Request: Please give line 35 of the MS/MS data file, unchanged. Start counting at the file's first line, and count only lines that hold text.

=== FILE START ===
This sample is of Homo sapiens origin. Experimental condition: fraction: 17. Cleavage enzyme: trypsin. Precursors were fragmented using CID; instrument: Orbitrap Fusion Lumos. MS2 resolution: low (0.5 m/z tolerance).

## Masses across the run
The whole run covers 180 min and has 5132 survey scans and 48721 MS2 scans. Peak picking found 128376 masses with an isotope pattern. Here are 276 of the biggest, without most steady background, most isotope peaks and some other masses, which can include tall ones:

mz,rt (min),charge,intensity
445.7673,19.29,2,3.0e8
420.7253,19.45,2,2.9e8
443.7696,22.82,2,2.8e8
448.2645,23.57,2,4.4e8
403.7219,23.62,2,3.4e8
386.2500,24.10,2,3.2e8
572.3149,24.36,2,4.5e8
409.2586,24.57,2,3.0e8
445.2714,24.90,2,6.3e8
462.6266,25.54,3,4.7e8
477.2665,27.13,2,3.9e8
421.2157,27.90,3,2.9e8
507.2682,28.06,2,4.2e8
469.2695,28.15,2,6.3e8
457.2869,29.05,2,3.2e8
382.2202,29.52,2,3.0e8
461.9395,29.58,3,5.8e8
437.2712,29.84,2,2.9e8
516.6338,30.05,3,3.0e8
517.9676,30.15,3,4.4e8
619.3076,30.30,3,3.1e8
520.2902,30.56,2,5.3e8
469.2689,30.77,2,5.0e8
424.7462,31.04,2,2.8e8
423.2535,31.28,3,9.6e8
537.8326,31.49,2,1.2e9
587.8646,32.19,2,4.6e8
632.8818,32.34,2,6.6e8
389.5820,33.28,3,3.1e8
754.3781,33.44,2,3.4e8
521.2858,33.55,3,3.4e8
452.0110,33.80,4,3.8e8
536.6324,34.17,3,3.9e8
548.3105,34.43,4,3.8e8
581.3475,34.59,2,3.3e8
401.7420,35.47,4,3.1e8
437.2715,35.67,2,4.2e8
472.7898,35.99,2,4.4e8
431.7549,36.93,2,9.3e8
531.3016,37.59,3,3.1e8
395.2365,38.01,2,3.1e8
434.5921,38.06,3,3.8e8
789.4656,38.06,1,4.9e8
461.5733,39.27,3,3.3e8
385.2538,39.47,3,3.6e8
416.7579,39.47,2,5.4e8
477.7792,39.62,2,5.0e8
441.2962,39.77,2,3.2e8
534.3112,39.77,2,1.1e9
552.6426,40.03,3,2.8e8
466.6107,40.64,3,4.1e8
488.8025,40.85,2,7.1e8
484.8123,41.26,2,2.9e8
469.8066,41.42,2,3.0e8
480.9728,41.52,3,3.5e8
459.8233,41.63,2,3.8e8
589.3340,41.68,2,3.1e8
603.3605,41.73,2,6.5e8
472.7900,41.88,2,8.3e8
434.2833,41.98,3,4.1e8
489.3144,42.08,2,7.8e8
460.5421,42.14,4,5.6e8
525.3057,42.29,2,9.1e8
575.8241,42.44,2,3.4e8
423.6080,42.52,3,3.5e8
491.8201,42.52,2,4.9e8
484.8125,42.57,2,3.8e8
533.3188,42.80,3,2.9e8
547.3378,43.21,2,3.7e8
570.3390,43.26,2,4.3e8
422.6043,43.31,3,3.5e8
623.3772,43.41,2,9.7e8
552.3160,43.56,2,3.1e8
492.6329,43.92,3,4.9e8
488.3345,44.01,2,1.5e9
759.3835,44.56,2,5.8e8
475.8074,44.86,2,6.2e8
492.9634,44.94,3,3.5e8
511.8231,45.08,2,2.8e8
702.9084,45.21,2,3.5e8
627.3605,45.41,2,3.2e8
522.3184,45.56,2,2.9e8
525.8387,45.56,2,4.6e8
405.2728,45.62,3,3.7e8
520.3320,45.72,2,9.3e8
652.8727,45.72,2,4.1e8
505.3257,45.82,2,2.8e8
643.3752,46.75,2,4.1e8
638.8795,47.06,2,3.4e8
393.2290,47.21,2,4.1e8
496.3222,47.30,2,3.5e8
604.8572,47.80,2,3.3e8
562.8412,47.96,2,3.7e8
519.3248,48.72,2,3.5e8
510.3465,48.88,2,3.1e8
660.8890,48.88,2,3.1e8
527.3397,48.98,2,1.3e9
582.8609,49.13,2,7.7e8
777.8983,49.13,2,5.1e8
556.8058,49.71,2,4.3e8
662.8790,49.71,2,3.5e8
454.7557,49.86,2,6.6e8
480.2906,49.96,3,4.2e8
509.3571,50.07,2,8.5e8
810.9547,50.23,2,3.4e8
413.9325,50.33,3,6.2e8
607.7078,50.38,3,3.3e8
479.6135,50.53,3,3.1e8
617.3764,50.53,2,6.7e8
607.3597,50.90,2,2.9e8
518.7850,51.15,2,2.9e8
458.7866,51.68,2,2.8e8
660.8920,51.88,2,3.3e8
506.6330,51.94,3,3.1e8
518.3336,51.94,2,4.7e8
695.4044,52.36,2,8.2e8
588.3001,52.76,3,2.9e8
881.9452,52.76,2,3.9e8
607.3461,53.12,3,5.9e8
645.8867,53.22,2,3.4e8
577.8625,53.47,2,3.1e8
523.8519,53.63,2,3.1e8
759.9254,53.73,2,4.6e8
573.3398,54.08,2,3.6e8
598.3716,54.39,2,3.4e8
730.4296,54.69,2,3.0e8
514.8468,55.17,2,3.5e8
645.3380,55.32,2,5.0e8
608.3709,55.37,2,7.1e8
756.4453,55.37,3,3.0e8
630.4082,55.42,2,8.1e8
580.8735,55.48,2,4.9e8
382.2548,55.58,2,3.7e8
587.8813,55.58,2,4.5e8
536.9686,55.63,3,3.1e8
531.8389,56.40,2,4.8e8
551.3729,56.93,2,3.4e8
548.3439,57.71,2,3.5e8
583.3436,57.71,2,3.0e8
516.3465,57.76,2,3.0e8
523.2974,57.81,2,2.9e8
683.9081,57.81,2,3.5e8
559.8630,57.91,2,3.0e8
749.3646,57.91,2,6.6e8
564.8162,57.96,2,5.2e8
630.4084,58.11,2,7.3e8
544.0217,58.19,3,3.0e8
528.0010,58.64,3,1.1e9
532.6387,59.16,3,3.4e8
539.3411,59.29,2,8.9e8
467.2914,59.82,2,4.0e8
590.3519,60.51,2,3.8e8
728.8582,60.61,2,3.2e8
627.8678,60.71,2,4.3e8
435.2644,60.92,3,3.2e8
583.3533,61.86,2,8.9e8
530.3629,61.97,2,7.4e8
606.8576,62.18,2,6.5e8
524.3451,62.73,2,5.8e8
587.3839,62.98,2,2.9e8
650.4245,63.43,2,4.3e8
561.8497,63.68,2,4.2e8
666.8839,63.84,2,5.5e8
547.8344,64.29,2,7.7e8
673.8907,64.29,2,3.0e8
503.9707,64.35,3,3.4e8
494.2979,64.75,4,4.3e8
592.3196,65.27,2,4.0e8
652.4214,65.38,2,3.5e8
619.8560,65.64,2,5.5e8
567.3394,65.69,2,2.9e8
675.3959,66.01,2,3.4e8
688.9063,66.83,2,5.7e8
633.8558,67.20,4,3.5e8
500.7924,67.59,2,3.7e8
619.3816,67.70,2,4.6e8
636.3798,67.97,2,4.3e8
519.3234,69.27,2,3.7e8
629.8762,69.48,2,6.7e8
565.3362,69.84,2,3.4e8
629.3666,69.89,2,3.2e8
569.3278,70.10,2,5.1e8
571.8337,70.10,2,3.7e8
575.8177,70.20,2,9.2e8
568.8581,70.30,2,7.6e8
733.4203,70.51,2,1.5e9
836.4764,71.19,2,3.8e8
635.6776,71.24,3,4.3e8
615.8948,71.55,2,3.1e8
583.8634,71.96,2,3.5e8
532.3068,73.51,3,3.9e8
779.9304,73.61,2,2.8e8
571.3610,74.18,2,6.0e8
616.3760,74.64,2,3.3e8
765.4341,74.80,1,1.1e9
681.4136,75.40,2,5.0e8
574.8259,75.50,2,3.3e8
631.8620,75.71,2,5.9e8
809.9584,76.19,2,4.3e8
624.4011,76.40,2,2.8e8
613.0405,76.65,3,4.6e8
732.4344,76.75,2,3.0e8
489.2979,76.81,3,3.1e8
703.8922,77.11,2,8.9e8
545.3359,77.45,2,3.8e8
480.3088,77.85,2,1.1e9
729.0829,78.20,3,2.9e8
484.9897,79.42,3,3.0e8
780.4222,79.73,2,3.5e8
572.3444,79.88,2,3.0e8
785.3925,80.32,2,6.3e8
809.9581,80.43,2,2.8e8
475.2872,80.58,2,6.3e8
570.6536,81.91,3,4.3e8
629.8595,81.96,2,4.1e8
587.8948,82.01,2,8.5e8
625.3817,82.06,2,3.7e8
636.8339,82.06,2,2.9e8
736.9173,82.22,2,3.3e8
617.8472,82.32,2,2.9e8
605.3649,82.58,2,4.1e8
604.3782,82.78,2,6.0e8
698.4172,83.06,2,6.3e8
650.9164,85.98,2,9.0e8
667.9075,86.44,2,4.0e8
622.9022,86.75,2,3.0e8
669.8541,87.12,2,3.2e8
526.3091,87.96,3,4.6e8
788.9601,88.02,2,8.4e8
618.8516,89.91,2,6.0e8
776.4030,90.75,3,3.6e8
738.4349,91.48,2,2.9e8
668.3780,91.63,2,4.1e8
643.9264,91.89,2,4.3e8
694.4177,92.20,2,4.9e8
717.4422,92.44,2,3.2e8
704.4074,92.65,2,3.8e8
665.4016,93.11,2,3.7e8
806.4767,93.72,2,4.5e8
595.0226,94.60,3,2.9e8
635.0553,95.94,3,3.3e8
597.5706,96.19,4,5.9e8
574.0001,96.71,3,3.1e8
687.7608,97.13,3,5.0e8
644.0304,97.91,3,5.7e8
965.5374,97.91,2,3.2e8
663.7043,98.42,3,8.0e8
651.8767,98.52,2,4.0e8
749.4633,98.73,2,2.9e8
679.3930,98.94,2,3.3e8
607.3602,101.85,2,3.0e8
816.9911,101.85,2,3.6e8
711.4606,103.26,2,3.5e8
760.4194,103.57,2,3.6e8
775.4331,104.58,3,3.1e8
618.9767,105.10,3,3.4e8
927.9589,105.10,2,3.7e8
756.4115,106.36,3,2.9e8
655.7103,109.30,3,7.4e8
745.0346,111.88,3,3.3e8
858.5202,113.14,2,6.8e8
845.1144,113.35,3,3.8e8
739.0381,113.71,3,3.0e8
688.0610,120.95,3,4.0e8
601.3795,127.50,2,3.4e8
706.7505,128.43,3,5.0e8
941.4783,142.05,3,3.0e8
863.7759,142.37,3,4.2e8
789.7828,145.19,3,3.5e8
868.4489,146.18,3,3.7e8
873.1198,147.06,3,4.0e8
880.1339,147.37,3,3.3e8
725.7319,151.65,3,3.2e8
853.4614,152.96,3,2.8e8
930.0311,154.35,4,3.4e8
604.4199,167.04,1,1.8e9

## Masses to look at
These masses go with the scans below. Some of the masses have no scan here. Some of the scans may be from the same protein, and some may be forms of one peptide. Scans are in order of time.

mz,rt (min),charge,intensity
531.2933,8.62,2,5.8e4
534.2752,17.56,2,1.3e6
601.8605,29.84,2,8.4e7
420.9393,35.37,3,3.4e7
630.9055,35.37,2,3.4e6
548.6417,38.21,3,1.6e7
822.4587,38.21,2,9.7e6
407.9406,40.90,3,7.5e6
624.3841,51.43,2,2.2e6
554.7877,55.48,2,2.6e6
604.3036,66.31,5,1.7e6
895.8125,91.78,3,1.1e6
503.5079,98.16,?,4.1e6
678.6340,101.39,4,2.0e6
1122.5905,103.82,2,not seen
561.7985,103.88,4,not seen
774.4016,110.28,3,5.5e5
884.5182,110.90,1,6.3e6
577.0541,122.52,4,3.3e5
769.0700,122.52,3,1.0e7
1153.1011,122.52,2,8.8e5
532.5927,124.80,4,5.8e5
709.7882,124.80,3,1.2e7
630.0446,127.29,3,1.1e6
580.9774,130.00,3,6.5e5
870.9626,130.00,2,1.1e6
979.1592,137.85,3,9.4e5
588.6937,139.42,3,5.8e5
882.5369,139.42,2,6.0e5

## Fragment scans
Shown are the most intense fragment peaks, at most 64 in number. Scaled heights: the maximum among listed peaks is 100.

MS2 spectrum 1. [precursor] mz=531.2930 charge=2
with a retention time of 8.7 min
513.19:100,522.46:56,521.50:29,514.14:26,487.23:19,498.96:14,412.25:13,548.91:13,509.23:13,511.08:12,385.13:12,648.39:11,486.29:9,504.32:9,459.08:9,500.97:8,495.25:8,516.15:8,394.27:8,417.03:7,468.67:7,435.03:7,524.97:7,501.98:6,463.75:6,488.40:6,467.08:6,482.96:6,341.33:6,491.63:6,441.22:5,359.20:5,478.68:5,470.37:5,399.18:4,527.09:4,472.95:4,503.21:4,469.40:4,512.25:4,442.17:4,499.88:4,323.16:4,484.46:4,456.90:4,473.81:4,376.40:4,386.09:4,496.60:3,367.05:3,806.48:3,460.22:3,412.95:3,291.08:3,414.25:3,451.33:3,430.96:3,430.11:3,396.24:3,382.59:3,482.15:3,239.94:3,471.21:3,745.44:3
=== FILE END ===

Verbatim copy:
521.2858,33.55,3,3.4e8